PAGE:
Electricity Exchange: keeping the grid in balance

Irish Times Innovation awards: Finalist in the sustainability category explains how its new device prevents power outages or even blackouts

Duncan O’Toole and Dr Paddy Finn, co-founders of Electricity Exchange.

Duncan O’Toole and Dr Paddy Finn, co-founders of Electricity Exchange.

 

The electricity grid is a very finely balanced and surprisingly delicate piece of infrastructure. It is designed to operate at a frequency of 50hz and any significant deviation from that can cause power outages and, in the most severe cases, a complete shutdown.

It has also been designed to carry power from traditional fossil fuel and hydroelectric plants. Power from renewable sources such as wind and solar has significantly different characteristics and doesn’t mix well with the traditional form. This makes it difficult for grid operators to keep systems in balance and the more renewables in use, the harder it gets.

For that reason, organisations such as Eirgrid have established schemes to deliver increased security to the grid. In Eirgrid’s case, the DS3 Systems Services Payments scheme rewards partners for either providing initial power to the network or reducing demand when required by the network.

Irish firm, Electricity Exchange, has developed IoTAS, a device which combines hardware and software to detect and respond to frequency deviations on the national grid in less than 150 milliseconds.

“We address the problem from the demand side,” explains Electricity Exchange managing director Dr Paddy Finn. “IoTAS can detect a frequency drop so quickly that it can get a cement factory to switch off in 100th the time it takes to blink your eye. The Tesla battery facility in Australia is doing much the same thing except that it is storing electricity in reserve to put back into the system when the frequency drops.

“We provide 14mw of fast frequency response to Eirgrid,” he adds. “That’s enough power for 16,000 homes. If you did that with a battery system, it would cost about €3.5 million. With IoTAS the capital cost is just €30,000. Because we provide fast services to Eirgrid, they know they are safe to run the system with higher levels of renewables. It’s like buying a house without an alarm, you won’t put valuables into it until one is installed.”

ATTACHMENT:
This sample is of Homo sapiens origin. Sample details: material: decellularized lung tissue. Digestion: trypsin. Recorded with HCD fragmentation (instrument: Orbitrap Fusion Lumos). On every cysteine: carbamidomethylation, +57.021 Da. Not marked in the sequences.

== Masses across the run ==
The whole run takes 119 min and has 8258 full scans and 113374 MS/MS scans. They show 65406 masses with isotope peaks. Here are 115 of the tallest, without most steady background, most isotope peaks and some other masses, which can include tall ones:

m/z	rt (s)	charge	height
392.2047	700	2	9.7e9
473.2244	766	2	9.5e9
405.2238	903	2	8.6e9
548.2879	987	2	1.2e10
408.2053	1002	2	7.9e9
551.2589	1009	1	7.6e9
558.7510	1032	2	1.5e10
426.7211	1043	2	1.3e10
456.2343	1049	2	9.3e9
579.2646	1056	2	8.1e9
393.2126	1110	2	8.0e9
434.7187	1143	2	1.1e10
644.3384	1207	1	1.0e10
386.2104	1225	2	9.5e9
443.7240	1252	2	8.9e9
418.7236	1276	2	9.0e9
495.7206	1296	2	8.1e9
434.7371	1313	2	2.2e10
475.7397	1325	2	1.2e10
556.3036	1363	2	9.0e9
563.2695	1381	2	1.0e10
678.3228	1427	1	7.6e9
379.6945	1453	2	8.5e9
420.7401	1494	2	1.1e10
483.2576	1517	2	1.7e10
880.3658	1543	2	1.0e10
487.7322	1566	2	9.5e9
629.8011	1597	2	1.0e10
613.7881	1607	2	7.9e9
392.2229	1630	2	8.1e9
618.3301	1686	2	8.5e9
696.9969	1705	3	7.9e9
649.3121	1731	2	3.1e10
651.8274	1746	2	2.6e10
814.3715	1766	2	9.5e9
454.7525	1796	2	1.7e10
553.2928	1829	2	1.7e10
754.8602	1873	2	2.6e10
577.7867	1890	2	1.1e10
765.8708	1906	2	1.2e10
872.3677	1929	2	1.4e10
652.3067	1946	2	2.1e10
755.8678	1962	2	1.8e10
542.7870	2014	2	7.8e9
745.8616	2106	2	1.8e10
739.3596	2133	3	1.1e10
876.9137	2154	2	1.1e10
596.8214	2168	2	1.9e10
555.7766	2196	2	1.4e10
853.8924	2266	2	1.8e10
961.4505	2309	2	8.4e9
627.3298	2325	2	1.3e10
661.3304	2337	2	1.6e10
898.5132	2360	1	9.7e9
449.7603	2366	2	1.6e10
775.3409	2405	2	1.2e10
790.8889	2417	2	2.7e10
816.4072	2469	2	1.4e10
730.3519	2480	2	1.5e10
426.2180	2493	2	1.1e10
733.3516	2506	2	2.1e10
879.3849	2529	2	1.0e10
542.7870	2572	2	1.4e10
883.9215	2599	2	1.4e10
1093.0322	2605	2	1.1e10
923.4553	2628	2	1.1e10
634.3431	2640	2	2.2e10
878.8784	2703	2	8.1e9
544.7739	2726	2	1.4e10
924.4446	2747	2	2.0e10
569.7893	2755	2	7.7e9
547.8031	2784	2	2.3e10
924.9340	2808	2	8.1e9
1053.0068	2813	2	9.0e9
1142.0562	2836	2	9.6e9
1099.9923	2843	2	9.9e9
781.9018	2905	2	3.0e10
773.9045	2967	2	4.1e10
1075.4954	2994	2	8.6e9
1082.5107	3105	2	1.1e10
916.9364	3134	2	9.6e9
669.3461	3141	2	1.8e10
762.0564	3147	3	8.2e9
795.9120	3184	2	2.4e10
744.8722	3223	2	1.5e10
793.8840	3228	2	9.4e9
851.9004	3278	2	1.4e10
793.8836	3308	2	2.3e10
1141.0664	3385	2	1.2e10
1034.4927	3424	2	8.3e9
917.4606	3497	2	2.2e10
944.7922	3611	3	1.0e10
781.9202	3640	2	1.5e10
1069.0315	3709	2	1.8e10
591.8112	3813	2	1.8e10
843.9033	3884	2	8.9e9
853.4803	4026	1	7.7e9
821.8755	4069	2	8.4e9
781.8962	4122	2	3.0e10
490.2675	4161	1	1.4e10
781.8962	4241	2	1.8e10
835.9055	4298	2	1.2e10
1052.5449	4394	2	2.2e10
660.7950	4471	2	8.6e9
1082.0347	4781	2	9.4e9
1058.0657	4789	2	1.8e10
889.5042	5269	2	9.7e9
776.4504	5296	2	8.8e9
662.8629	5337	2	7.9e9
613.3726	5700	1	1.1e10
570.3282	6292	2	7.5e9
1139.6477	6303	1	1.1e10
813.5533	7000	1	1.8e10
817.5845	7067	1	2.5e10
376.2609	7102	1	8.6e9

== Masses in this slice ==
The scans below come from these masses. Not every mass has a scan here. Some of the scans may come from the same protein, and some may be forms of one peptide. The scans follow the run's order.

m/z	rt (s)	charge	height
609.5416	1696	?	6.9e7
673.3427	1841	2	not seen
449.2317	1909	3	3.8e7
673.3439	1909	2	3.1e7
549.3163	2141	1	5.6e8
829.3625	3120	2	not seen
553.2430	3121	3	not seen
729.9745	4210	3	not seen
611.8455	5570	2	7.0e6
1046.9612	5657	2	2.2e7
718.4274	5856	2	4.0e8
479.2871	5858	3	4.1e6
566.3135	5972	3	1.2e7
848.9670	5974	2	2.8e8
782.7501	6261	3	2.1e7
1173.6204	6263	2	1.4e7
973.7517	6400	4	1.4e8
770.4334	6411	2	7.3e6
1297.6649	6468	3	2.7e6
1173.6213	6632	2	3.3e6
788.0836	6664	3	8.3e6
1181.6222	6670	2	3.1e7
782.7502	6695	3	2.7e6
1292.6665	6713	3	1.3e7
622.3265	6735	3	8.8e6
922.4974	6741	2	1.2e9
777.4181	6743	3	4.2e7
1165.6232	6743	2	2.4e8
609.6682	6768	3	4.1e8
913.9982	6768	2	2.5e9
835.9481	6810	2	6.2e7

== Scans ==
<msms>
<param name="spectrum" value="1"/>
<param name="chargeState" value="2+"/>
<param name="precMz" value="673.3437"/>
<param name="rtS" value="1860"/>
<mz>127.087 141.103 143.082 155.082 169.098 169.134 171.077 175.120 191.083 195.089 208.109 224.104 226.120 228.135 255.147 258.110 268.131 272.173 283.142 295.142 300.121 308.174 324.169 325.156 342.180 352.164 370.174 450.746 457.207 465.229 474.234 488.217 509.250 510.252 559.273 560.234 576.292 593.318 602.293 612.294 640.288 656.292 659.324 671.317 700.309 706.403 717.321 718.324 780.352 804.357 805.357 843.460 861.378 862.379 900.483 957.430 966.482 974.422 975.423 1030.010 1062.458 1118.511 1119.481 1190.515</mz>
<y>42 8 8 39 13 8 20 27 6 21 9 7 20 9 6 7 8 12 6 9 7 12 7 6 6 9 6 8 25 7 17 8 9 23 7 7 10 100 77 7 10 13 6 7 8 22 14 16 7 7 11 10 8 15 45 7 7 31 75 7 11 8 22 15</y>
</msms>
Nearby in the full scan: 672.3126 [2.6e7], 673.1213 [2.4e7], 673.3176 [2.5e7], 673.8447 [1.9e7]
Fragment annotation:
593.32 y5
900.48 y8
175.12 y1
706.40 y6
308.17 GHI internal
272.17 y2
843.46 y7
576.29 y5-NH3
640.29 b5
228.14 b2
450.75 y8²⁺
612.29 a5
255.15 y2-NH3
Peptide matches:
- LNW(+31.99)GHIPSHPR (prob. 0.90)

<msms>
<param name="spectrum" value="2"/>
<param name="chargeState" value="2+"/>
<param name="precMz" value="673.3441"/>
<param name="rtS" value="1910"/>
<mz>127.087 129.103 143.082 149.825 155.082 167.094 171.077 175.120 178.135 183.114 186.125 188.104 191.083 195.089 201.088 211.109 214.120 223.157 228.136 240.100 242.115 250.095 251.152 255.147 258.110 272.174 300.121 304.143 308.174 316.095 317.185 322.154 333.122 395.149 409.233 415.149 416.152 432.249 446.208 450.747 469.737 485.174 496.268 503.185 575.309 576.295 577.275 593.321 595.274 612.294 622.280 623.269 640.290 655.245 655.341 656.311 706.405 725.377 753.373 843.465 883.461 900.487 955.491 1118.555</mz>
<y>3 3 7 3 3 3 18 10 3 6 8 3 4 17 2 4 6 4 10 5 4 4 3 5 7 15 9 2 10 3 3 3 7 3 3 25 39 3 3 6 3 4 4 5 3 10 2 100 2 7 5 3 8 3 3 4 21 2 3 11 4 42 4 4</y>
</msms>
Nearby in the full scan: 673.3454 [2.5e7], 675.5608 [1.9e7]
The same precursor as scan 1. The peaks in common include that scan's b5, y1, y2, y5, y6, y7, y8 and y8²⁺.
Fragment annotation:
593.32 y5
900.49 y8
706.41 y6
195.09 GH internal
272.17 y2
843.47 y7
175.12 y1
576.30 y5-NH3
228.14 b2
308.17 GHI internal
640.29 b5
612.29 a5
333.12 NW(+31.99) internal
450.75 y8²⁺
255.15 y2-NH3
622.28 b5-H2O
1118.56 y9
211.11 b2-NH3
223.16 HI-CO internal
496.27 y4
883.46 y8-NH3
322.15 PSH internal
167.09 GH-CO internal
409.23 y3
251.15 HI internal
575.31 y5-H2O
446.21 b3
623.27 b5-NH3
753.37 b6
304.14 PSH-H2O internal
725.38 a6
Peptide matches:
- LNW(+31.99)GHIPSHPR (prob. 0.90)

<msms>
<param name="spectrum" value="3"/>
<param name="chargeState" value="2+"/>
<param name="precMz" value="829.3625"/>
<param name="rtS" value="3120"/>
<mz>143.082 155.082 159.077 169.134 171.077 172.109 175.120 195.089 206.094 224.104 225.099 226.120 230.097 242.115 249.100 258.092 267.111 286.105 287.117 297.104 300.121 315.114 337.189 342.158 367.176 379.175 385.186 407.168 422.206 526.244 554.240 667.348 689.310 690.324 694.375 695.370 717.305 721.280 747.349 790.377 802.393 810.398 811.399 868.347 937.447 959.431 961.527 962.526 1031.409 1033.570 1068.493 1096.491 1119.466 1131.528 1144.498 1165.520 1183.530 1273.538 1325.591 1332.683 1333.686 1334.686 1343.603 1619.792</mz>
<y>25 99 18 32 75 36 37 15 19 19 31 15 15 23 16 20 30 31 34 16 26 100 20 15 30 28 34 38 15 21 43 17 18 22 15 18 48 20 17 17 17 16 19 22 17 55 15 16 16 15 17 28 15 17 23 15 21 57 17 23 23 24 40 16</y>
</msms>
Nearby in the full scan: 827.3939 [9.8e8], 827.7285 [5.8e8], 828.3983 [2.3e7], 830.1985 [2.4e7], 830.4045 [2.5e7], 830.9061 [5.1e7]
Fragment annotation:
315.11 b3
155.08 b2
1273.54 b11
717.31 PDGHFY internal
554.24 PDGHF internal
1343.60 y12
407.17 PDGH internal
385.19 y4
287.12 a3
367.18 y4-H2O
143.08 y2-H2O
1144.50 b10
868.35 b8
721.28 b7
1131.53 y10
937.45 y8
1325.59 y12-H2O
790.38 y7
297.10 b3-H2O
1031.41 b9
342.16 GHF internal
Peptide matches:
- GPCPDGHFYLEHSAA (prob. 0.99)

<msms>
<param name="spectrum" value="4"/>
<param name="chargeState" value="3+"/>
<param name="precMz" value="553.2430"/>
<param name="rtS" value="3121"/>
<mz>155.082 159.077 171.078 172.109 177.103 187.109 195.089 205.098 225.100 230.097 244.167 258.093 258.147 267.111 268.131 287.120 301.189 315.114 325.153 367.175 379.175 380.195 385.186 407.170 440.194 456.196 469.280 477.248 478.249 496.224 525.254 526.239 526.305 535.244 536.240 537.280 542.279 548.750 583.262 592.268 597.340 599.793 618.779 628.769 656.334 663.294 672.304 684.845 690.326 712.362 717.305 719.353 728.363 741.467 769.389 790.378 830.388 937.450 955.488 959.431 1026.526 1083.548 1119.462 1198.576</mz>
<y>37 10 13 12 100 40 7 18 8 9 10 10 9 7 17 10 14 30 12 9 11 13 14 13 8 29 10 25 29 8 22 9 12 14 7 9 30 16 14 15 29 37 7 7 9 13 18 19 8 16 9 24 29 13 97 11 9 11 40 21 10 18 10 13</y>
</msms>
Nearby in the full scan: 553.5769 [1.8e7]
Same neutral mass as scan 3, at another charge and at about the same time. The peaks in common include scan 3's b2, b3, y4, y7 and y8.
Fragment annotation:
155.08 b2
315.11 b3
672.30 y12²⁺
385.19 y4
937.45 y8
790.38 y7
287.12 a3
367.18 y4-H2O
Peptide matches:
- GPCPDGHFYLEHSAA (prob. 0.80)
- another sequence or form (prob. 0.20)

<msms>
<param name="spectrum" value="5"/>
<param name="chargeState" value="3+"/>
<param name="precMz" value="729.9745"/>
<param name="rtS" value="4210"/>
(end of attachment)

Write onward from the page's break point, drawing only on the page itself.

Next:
Electricity Exchange works with partner organisations who are significant users of electricity. They agree to switch off demand for short periods when required and receive an annual fee from Eirgrid for doing so. “A cement factory might shut down for between 90 seconds and five minutes,” Finn points out. “They have agreed timeframes with Eirgrid and they get paid for the amount of energy demand they are willing to shut off. That could be worth a few hundred thousand euro a year to the cement factory.”

The initial idea for IoTAS dates back to 2014 when the company set up a virtual power station which is effectively the reverse process. Instead of delivering demand drops, the virtual station delivers additional power to the grid from a range of partner organisations with their own generating plants.

“We have a 24-hour operations centre here and when extra power is needed to balance the network, instead of turning on gas in existing plants to generate it, we use existing customers on grid to provide the response needed”, says Finn. “Five years ago, we identified the need Eirgrid would have for a fast frequency response as a result of the growth in renewables on the network. We developed our own hardware and software solution because we couldn’t find technology out there that worked fast enough at the right price point.”

Having succeeded in Ireland, the company is now expanding internationally. “Our aim is to be in three countries within the next 18 months and in 12 in five years. We will shortly meet with a number of partners in the Middle East and Australia to kick off that expansion.”

The company is also developing a household version of the technology. “We are working on a new version of IoTAS that will fit on the head of a pin and can be incorporated in electric car chargers,” says Finn. “It will also be able to monitor the amount of solar power being produced at any one time to help Eirgrid better control the grid. There is a certain threshold to the amount of domestic solar that can be taken on the grid and IoTAS will help Eirgrid ensure it remains within that.”

The company has 35 employees with 12 in R&D. “We are profitable and growing,” Finn concludes. “We started out with a virtual generating station and found we were good at technology development. We have now almost morphed into a technology company that provides services to the power industry.”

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